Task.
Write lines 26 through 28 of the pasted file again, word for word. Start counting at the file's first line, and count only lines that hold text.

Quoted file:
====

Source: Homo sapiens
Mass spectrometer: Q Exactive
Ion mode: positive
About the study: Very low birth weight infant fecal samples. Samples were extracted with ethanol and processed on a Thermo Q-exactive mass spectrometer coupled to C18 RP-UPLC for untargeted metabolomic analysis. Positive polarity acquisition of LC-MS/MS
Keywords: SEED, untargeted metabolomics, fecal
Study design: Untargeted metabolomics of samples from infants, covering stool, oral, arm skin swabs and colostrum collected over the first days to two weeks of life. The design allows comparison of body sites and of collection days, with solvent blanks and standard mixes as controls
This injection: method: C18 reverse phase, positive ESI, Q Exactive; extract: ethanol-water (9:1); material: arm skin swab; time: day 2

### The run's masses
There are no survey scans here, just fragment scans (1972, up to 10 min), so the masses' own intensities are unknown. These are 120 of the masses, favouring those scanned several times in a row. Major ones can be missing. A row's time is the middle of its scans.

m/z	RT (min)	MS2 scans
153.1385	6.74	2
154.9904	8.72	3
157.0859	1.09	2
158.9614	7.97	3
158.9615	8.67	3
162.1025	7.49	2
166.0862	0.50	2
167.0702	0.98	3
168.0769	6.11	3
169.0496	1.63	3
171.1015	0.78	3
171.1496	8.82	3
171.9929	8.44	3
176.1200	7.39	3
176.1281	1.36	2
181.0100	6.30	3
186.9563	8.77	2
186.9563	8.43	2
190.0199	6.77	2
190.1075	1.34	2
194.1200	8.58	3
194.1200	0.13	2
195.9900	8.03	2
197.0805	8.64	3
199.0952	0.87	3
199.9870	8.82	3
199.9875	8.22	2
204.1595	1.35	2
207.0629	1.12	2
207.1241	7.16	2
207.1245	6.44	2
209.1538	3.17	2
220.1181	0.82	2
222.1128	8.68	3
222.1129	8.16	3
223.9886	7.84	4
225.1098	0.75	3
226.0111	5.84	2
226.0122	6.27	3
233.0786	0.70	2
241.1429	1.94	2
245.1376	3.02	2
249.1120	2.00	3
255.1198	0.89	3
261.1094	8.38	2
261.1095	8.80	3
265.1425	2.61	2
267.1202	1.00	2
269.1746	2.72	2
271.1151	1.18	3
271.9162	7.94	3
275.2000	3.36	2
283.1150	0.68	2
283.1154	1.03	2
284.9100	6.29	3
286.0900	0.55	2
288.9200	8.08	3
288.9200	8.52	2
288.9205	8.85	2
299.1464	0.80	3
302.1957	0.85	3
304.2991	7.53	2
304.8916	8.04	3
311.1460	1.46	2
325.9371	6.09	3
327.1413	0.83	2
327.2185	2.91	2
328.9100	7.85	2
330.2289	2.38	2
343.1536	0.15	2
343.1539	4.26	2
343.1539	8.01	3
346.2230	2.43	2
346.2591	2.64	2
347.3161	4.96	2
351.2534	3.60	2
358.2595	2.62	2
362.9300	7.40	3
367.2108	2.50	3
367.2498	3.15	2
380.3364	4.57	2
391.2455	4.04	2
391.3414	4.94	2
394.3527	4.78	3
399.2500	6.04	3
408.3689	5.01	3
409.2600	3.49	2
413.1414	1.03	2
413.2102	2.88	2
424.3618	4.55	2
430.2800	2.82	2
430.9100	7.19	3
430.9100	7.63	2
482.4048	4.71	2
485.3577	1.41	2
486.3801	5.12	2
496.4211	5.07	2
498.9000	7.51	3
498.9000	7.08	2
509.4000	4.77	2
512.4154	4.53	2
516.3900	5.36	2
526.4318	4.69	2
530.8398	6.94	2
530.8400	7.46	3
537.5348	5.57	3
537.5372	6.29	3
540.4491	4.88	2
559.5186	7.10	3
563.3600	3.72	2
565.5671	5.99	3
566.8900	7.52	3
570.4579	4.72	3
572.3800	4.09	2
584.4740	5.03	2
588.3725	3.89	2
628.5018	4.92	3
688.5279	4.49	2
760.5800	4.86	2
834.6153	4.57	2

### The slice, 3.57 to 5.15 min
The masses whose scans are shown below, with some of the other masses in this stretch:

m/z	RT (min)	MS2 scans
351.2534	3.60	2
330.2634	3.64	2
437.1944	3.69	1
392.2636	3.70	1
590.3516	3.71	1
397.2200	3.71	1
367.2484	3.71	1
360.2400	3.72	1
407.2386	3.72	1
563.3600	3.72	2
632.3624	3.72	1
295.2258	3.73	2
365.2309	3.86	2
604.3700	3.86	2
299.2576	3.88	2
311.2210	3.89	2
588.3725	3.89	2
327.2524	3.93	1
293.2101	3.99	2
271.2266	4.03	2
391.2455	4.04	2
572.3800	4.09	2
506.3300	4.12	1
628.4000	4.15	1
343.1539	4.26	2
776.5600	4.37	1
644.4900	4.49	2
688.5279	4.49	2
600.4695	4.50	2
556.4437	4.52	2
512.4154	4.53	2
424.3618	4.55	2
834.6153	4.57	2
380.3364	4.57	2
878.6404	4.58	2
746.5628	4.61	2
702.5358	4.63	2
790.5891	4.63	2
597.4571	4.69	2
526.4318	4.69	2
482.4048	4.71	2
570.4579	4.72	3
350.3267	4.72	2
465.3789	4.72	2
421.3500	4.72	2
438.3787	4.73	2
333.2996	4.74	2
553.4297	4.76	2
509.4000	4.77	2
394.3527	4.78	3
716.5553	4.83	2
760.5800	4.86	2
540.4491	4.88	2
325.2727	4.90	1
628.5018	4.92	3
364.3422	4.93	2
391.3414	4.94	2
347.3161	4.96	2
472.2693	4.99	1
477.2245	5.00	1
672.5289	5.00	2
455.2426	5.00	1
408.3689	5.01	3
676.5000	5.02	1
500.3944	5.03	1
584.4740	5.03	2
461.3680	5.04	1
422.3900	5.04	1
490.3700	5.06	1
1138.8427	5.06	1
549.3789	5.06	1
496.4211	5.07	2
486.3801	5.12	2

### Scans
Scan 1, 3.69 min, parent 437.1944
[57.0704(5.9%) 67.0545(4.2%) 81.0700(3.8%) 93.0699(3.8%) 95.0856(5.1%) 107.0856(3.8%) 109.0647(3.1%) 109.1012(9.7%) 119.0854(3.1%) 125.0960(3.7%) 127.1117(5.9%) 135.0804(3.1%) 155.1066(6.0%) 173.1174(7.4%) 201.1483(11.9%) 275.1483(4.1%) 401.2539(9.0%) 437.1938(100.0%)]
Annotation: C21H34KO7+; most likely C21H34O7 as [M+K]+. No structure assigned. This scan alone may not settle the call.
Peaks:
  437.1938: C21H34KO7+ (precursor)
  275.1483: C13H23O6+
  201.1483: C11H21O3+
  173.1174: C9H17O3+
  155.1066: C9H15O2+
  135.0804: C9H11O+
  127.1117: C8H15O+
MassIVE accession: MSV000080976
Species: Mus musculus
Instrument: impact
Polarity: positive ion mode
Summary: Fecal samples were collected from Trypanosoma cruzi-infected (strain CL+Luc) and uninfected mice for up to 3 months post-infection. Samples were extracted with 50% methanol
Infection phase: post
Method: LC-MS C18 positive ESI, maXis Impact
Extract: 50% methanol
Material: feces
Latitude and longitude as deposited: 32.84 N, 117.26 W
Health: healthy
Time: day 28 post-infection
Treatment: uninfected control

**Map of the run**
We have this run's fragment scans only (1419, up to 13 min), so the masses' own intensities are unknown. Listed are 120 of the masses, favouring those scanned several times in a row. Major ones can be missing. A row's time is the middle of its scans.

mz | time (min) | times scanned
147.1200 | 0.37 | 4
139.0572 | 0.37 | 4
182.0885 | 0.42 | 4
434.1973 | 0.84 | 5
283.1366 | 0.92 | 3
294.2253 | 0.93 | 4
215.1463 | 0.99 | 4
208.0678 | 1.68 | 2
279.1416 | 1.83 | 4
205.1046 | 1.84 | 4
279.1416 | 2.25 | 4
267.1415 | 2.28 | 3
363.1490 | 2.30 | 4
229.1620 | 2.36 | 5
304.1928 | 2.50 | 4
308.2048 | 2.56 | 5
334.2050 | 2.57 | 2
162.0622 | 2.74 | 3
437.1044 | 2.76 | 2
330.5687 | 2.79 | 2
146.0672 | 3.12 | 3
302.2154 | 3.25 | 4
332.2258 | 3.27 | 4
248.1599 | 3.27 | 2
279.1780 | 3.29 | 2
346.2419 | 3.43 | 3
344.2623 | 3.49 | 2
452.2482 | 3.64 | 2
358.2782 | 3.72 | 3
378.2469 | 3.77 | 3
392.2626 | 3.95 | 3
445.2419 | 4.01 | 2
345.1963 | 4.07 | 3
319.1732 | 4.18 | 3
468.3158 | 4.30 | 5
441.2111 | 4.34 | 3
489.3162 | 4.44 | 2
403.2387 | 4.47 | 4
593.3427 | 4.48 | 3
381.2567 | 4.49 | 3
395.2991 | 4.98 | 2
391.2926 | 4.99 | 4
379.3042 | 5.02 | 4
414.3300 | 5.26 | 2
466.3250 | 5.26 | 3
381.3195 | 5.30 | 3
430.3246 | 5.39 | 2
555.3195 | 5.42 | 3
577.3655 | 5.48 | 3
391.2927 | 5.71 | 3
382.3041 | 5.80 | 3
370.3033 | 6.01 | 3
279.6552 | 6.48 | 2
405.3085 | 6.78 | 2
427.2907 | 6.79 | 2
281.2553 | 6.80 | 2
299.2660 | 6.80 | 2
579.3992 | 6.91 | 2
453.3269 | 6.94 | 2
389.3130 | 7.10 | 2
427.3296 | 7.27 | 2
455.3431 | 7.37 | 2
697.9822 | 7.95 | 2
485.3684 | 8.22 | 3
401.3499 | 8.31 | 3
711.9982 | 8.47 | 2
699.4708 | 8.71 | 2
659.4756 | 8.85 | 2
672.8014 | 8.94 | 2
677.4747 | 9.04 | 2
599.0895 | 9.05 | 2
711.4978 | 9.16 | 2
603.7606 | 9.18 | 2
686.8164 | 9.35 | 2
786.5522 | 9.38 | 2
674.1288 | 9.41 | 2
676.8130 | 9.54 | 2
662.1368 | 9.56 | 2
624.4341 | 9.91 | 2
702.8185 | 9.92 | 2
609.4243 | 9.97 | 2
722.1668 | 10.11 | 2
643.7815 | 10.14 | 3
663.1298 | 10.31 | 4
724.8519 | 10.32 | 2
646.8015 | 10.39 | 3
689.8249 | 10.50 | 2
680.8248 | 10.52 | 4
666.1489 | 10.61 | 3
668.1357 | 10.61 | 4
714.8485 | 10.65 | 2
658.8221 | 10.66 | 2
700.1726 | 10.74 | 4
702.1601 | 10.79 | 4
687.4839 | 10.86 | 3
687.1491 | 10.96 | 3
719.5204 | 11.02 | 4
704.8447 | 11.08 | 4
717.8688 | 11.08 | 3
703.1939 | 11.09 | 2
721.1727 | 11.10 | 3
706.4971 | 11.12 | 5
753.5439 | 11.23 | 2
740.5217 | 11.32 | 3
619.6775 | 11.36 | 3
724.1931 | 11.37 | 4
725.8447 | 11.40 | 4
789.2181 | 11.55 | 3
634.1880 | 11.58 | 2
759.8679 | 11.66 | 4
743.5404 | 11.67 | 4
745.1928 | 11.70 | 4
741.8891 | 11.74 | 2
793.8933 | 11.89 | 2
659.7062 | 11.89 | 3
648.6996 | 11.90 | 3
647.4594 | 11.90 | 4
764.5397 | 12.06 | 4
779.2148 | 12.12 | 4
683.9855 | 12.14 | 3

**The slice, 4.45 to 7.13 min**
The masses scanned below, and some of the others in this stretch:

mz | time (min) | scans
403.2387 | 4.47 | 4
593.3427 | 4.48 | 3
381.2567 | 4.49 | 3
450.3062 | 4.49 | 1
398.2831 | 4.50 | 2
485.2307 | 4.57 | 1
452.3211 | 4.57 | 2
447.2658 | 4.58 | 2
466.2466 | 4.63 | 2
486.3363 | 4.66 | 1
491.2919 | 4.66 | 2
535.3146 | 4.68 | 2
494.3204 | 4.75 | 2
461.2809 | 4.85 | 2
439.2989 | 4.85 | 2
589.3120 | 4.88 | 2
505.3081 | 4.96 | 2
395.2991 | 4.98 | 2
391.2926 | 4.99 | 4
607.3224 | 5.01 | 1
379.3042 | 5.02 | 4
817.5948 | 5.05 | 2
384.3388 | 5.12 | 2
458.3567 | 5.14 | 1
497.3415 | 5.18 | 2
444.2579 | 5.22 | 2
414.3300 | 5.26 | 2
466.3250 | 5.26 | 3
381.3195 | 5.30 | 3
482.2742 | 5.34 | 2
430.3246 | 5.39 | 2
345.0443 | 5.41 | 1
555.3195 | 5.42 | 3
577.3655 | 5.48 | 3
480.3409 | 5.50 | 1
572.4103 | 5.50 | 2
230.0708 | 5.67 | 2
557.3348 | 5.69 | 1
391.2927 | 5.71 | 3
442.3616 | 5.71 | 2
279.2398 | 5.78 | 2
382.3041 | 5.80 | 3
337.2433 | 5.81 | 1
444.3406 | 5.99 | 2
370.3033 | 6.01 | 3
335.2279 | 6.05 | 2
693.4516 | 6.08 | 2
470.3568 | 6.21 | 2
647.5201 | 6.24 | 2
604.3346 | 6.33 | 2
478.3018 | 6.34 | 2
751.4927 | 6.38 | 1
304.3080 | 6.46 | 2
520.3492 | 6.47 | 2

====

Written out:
181.0100	6.30	3
186.9563	8.77	2
186.9563	8.43	2